GATINEAU, Quebec — Along the coast of the United States, people who lost homes to Hurricane Dorian are preparing to rebuild. But Canada — which has faced devastating flooding of its own — is testing a very different idea of disaster recovery: Forcing people to move.
Unlike the United States, which will repeatedly help pay for people to rebuild in place, Canada has responded to the escalating costs of climate change by limiting aid after disasters, and even telling people to leave their homes. It is an experiment that has exposed a complex mix of relief, anger and loss as entire neighborhoods are removed, house by house.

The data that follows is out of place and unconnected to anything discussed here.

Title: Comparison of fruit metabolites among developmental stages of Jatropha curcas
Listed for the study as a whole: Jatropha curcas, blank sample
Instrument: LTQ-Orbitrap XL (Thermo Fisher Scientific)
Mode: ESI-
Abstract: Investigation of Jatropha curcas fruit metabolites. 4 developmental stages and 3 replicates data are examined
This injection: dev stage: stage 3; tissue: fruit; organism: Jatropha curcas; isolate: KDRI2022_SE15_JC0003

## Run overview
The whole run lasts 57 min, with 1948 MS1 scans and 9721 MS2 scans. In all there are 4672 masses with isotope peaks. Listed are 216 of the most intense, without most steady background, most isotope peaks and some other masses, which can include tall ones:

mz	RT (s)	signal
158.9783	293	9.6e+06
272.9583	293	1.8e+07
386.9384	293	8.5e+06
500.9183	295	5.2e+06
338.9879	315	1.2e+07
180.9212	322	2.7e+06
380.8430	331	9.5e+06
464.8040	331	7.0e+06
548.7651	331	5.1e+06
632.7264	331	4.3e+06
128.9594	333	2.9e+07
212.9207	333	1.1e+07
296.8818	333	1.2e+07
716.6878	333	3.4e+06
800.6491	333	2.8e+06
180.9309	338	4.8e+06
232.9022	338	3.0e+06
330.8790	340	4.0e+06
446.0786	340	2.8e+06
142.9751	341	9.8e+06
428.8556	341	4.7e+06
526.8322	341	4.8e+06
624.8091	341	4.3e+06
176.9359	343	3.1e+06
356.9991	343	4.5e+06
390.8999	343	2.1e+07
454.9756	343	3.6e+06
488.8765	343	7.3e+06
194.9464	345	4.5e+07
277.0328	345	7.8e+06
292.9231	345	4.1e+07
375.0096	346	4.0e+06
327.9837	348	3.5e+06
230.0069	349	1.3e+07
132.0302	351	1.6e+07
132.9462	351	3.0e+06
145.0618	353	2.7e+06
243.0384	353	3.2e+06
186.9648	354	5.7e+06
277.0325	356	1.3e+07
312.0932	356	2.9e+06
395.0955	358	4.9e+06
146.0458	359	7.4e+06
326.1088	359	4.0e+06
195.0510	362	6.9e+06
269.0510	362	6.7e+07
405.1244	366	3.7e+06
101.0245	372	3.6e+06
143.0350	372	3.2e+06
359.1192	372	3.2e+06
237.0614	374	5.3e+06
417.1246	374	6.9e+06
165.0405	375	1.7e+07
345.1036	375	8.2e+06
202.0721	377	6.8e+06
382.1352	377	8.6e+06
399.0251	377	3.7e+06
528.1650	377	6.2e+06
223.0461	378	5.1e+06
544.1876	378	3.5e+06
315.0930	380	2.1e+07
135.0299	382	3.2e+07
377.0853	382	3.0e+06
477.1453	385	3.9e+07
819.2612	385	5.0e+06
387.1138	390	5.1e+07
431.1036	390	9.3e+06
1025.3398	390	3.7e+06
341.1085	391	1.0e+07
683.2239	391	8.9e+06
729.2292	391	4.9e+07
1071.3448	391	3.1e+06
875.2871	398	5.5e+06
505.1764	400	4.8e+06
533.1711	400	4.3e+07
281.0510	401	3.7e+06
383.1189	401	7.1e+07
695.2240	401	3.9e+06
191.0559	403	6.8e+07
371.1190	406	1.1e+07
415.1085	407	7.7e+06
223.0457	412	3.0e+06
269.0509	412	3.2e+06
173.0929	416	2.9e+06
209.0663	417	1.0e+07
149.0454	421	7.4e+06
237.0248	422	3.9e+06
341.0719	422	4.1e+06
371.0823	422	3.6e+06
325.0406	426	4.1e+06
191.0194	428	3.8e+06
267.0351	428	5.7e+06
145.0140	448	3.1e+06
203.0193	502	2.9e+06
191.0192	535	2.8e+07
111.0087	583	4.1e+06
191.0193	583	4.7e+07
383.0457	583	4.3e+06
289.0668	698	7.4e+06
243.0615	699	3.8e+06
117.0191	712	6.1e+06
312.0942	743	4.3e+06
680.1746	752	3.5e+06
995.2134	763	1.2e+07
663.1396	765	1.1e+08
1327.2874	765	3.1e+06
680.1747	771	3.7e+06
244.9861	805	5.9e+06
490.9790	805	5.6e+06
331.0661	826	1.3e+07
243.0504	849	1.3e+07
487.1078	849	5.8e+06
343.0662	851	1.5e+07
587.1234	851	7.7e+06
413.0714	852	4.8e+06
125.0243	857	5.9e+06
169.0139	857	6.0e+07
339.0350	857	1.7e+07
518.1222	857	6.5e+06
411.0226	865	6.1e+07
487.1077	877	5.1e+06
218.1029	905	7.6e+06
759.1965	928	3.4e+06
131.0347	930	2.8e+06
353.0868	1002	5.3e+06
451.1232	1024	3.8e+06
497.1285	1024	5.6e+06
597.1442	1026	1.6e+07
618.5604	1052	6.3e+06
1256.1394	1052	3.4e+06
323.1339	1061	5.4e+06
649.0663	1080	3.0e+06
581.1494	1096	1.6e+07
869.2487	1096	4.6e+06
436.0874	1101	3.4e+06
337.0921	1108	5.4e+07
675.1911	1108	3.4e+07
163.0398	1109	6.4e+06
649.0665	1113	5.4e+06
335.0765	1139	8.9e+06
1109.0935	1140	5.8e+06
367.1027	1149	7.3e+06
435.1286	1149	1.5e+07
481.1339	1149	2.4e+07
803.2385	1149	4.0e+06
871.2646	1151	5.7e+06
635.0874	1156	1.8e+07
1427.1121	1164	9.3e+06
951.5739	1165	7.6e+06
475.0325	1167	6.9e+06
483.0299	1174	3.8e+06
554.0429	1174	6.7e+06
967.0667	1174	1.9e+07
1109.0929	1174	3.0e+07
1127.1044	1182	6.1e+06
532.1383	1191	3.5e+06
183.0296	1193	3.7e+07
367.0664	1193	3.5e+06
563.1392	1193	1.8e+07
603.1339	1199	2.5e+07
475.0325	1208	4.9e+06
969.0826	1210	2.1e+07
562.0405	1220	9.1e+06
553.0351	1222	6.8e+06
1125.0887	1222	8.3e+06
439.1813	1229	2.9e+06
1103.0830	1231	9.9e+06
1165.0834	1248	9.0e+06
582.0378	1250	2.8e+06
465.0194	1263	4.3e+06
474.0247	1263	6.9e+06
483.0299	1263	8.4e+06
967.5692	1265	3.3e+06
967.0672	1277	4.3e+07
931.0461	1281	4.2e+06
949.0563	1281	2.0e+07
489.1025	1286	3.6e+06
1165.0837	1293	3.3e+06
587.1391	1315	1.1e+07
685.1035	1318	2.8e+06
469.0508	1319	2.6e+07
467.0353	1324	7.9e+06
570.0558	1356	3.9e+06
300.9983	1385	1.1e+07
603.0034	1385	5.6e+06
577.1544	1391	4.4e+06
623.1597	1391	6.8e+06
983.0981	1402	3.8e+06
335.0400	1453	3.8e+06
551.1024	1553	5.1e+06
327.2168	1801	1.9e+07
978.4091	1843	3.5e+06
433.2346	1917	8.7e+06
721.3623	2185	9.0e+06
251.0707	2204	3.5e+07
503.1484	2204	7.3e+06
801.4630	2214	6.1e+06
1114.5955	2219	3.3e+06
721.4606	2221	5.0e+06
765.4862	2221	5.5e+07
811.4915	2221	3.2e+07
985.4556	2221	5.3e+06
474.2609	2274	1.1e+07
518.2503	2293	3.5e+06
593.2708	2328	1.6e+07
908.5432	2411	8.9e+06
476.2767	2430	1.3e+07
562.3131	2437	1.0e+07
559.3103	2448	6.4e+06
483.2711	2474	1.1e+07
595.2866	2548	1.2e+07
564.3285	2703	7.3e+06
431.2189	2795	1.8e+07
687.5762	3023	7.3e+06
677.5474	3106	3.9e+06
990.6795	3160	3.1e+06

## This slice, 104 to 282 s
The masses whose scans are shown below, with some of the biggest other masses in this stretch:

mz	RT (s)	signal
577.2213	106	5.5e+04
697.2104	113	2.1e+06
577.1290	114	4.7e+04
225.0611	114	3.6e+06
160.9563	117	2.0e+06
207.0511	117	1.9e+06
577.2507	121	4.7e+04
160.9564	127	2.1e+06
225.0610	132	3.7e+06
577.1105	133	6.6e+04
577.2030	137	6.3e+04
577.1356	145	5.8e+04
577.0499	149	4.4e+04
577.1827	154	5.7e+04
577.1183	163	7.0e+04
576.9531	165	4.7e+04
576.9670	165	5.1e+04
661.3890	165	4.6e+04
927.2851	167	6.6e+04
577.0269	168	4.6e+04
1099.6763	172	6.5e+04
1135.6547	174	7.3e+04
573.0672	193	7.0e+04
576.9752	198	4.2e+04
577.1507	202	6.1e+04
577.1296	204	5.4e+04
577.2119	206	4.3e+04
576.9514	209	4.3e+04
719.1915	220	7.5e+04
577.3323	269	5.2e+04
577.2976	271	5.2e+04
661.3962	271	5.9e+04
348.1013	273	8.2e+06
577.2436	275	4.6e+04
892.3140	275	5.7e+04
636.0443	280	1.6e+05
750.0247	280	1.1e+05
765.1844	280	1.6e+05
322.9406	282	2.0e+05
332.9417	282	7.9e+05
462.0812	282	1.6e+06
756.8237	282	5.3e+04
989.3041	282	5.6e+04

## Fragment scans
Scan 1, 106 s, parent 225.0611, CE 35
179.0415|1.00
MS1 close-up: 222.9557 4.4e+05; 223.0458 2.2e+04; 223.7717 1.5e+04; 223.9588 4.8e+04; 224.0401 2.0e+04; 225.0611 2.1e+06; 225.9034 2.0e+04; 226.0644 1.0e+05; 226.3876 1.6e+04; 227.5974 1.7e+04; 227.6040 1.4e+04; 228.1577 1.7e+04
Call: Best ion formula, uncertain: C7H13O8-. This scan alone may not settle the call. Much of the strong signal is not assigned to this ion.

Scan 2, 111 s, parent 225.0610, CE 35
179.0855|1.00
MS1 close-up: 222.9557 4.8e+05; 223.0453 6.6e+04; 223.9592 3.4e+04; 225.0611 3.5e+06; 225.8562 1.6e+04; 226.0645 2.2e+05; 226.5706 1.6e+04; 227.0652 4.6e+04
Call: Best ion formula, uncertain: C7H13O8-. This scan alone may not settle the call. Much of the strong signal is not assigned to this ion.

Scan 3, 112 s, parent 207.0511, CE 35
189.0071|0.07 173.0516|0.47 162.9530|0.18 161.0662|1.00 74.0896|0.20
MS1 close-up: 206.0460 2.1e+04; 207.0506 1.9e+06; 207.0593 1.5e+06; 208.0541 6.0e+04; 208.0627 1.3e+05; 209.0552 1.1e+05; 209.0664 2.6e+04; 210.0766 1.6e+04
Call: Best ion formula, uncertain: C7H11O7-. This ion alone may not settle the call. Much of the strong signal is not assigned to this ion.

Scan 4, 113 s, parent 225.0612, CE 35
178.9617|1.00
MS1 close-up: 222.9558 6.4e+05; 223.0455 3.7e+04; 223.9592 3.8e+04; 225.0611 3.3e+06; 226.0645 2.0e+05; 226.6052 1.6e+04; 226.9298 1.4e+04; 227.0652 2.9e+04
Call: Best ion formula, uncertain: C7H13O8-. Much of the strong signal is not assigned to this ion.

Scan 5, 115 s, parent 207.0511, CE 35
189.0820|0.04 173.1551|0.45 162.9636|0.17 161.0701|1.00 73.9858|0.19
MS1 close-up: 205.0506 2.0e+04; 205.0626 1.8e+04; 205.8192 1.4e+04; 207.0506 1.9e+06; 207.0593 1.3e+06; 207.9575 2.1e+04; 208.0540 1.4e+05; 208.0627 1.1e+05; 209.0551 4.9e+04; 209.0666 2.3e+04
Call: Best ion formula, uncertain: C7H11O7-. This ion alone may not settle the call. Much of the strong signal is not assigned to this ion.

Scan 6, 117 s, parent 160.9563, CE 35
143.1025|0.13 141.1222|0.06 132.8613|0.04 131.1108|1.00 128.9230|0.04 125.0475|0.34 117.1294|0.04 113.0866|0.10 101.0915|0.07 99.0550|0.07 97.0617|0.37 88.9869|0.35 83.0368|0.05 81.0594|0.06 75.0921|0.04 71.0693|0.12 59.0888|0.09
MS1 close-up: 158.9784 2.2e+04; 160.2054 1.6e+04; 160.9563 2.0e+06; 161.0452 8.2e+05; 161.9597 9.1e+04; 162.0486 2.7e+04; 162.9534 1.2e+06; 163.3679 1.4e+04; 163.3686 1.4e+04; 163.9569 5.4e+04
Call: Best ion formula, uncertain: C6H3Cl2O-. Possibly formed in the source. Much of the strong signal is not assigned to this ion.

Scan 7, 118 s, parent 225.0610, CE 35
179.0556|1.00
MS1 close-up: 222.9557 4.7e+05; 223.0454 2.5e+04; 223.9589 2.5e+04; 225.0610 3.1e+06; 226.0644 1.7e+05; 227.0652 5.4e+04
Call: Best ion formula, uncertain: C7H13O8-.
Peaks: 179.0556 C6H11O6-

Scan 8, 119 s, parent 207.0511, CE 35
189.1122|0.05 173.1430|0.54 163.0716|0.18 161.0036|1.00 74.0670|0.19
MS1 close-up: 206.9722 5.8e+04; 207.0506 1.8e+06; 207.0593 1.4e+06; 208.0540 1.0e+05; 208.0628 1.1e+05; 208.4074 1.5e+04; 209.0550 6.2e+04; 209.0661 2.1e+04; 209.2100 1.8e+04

“Canadians are stubbornly beginning to reconsider the wisdom of building near flood-prone areas,” said Jason Thistlethwaite, a professor of environment and business at the University of Waterloo in Ontario. “It’s taking government action to obligate people to make better decisions.”
The real-world consequences of that philosophy are playing out in Gatineau, a city across the river from Ottawa that has been hit by two 100-year-floods since 2017. Residents here are waiting for officials to tell them if the damage from the latest flood, in April, exceeded 50 percent of the value of those homes. Those who get that notice will be offered some money and told to leave.